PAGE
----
An approach that is gaining popularity can be termed co-sourcing. A partner is chosen who has advanced capability but their role is to work with company employees to invest and teach. This approach can provide insurance to ongoing skill loss as well as experienced resources for training and operational support. The co-source approach can also provide flexible capacity as the organization’s needs ebb and flow. As well, as the organization identifies new skills, the partner can provide a faster path to skill building.
Partnering with Universities and Tech Schools to Support Upskilling
The Pandemic not only accelerated tech innovation as a response to supply chain disruptions, it also has helped to foster new partnerships between the business world and higher education. According to a recent study, universities and tech schools saw a drop in enrollment in recent years as a response to the pandemic. In the wake of this drop, an opportunity exists for the business community to create partnerships that can help to upskill their existing workforce.
Companies like Amazon, PwC, Bank of America, and more are leading the charge to create these partnerships as a way to not only bridge the skill gaps and interrupt the skill loss cycle, but also to provide more opportunities for diverse communities to gain traction in the work place. Supply chain leaders are benefiting from these practices by engaging a more diverse and tech savvy entry level work force but also by retaining more key employees with increased knowledge of the ever important tech stack driving change and innovation.
Leveraging 70/20/10 but in this case some hands on training is key
This principle postulates that people learn and absorb 70% of their knowledge through experience and challenging situations, 20% through network and developmental situations, and 10% through coursework.
While this tends to hold true, the current skill loss cycle could require more hands-on training. The current talent shortage in supply chain has a lot of different factors. But, chief among them is simply that there aren’t enough people to fill the jobs. And until the university pipeline and other developmental tactics are able to keep better pace with the talent needs, typical methods of operation and retention may not be as strictly applied.
Some businesses offer leadership development training to supply chain students. Tesla’s Global Supply Chain Manager Michael Meeth cited this as a key component for his career success. His employer’s also benefited from these programs by enlisting the talents and skill sets of younger employees.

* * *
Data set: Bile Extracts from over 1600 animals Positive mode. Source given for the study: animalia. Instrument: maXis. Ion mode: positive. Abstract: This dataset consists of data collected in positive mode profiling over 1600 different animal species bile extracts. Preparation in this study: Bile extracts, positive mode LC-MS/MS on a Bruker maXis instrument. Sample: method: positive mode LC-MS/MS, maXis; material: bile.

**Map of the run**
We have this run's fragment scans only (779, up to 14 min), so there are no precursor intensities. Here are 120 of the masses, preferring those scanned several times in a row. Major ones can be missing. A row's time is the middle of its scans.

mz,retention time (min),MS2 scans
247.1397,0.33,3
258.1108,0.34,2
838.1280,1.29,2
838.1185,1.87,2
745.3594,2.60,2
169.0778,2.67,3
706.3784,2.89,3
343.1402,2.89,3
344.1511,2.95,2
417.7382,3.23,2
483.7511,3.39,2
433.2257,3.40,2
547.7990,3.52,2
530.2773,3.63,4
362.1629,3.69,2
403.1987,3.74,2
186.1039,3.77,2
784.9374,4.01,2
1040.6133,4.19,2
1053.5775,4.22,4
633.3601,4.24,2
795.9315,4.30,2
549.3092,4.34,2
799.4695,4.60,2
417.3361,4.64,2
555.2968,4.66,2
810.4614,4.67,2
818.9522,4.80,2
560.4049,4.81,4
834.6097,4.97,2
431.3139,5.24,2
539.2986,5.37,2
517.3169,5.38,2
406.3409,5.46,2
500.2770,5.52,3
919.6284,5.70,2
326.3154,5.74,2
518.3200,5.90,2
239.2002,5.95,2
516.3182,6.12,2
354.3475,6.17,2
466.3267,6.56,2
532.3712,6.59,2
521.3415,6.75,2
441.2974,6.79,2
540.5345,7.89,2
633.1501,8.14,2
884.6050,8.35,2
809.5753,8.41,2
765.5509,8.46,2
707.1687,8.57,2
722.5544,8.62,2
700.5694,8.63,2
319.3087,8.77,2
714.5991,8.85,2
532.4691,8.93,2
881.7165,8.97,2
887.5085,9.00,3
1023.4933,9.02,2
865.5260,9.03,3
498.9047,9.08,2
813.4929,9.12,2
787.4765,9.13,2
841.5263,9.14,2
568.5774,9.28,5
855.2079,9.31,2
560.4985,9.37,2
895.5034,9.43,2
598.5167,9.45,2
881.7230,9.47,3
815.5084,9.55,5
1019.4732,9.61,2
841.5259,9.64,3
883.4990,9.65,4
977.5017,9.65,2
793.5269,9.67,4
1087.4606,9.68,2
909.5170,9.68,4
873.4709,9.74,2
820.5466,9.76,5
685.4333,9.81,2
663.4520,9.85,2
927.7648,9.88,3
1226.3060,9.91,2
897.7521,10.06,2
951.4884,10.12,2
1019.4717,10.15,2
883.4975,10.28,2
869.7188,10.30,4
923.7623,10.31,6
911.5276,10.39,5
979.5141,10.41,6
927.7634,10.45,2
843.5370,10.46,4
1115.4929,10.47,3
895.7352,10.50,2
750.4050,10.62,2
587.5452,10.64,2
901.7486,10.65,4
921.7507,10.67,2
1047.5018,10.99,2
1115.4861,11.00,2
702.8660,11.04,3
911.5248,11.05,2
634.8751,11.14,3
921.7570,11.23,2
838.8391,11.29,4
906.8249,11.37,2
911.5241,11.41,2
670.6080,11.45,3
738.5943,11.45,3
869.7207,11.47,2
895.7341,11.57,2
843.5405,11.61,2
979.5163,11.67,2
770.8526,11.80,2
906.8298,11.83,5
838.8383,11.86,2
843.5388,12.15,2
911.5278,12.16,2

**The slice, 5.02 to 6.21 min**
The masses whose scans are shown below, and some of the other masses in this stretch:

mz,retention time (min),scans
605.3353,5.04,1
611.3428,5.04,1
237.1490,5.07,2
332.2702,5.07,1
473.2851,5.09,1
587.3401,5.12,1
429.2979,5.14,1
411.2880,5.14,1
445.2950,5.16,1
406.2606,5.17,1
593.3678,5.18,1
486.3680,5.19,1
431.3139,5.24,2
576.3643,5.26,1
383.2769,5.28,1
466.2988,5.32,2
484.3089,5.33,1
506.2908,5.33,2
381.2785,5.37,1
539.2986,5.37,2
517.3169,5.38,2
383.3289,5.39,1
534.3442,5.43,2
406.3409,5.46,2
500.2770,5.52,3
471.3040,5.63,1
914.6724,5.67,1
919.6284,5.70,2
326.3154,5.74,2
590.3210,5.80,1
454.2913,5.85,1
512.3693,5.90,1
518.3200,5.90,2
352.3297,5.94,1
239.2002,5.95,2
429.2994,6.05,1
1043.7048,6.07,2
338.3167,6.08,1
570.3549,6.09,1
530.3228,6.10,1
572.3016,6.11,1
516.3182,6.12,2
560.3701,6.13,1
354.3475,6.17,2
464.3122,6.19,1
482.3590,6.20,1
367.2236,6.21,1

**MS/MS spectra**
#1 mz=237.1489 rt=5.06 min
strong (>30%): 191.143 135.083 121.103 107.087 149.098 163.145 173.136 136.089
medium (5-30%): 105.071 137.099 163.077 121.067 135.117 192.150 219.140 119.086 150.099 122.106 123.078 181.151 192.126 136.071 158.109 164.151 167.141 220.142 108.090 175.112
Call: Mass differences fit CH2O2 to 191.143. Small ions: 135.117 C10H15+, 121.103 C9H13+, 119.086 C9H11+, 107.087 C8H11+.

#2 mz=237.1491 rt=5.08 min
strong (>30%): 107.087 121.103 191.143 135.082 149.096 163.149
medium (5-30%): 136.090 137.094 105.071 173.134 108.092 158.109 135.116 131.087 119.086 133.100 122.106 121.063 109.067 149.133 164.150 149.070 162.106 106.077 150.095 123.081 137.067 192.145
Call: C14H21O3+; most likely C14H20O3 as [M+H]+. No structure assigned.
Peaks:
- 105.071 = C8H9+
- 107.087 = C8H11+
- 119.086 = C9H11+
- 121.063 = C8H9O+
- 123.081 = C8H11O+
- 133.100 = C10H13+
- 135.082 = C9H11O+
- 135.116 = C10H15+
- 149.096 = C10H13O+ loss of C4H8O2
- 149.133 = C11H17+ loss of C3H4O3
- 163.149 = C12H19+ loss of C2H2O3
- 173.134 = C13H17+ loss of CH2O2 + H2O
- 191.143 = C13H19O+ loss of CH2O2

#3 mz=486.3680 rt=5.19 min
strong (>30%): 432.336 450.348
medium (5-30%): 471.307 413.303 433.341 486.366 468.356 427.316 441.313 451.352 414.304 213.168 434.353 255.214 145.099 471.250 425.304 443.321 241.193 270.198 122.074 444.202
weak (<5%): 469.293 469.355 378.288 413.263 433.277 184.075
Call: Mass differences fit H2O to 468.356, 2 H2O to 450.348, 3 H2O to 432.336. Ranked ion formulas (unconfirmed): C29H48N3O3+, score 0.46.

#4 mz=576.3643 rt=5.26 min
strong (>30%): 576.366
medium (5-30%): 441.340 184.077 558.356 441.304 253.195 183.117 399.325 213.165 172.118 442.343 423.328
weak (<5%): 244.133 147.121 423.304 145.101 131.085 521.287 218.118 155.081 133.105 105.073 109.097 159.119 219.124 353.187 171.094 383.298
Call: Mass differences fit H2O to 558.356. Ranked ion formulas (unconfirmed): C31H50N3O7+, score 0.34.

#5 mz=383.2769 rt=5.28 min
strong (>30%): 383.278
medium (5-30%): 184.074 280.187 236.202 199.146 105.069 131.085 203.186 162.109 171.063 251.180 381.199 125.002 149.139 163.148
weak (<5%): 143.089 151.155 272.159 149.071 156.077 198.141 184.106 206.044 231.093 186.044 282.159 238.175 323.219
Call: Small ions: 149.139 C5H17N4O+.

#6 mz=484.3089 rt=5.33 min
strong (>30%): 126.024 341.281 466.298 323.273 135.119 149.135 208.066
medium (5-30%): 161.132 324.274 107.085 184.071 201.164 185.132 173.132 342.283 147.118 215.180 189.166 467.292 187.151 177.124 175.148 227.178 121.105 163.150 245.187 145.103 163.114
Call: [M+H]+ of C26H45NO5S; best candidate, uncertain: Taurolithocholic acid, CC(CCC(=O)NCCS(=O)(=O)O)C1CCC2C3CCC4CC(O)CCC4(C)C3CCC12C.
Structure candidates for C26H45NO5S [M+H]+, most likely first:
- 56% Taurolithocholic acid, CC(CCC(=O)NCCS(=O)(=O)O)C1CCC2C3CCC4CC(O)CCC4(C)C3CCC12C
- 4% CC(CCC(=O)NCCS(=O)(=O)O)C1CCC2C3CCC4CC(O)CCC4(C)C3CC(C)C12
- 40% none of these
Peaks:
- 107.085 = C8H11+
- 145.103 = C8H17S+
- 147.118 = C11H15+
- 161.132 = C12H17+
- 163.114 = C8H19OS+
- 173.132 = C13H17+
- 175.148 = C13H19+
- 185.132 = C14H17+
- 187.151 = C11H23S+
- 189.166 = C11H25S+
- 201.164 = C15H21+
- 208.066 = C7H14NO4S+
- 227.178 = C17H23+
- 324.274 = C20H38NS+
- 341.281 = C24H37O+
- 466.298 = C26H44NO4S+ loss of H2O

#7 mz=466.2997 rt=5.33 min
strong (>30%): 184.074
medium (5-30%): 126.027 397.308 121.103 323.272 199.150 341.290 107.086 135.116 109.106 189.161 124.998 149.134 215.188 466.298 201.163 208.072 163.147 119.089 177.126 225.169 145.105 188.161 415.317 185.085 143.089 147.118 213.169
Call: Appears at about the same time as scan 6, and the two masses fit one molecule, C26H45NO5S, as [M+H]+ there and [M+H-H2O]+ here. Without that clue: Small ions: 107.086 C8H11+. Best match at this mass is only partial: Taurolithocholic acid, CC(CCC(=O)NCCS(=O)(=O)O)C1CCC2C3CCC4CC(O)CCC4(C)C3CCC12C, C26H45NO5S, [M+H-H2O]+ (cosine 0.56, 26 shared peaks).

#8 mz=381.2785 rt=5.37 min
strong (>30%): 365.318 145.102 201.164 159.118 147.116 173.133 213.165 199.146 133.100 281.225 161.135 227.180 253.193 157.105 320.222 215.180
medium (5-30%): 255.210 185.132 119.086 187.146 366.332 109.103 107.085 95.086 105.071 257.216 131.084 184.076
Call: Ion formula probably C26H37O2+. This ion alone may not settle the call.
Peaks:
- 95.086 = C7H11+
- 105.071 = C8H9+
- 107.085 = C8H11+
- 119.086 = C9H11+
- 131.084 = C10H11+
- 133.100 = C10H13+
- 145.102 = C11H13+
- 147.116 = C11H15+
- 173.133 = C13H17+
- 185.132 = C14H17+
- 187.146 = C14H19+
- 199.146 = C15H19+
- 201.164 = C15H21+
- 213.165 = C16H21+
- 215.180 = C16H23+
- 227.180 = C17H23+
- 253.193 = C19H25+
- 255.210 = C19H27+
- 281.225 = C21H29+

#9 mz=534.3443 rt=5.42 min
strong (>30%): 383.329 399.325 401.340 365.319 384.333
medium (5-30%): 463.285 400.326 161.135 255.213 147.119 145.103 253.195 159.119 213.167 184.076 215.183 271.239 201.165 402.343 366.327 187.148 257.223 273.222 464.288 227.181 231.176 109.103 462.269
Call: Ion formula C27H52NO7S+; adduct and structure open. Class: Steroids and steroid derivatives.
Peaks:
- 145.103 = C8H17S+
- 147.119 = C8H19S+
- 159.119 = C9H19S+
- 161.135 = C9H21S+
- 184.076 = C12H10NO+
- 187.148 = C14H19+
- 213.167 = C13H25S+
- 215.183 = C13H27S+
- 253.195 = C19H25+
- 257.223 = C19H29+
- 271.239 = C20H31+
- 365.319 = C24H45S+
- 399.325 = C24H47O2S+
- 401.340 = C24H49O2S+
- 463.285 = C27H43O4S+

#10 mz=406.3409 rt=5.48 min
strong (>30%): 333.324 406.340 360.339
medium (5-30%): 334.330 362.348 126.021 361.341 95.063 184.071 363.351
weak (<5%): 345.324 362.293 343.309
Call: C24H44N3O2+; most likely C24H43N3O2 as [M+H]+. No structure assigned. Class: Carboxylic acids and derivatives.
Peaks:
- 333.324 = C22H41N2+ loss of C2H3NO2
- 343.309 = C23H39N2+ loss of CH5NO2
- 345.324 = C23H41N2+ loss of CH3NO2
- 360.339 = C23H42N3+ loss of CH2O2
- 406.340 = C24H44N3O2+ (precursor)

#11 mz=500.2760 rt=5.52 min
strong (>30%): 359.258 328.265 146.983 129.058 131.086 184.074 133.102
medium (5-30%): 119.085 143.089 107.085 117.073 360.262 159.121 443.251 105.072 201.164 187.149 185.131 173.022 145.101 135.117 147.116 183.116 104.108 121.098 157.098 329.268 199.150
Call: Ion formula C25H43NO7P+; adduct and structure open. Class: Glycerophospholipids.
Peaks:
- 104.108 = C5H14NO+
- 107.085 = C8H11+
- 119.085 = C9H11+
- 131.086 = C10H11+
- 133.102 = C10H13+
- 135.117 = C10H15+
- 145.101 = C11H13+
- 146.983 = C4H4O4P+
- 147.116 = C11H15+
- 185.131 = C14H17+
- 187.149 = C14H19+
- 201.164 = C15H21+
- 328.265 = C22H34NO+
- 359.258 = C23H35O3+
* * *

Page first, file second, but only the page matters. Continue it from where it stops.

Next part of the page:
Along with some models like Super User and Citizen Data Scientist
There are ways to compensate for technology talent shortages that don’t involve employing dozens of formally trained data scientists. Upskilling your current staff to be citizen data scientists allows you to create redundancies among people you already have. Every supply chain organization will have leaders and key employees who are ambitious and want to rise through the ranks. Find ways to utilize this energy by training them up. According to Tech Target, Citizen Data Scientists can consist of ” business analysts, data-savvy business users, business intelligence (BI) analysts and developers, data engineers and other workers.”
Super users help to facilitate coordination between IT and the end users. They serve as more of a project management role to ensure that end to end technology implementation is as smooth as can be. They also liaise with IT and function as a practical interphase with the end users. They don’t have to be highly technically proficient, but they need to know enough to be able to translate needs back and forth between parties.
Supply chain employers realize daily that they can’t keep pace with technology, digitization and automation. It’s also the case that key employees are leaving and quietly quitting because there’s too much pressure and not enough help. Fortunately, there are ways in which management and staff can solve for the talent shortage and spread the duties of these key tech elements among more people. However, the most important part of the equation is identifying these pressure points before they become an untenable situation.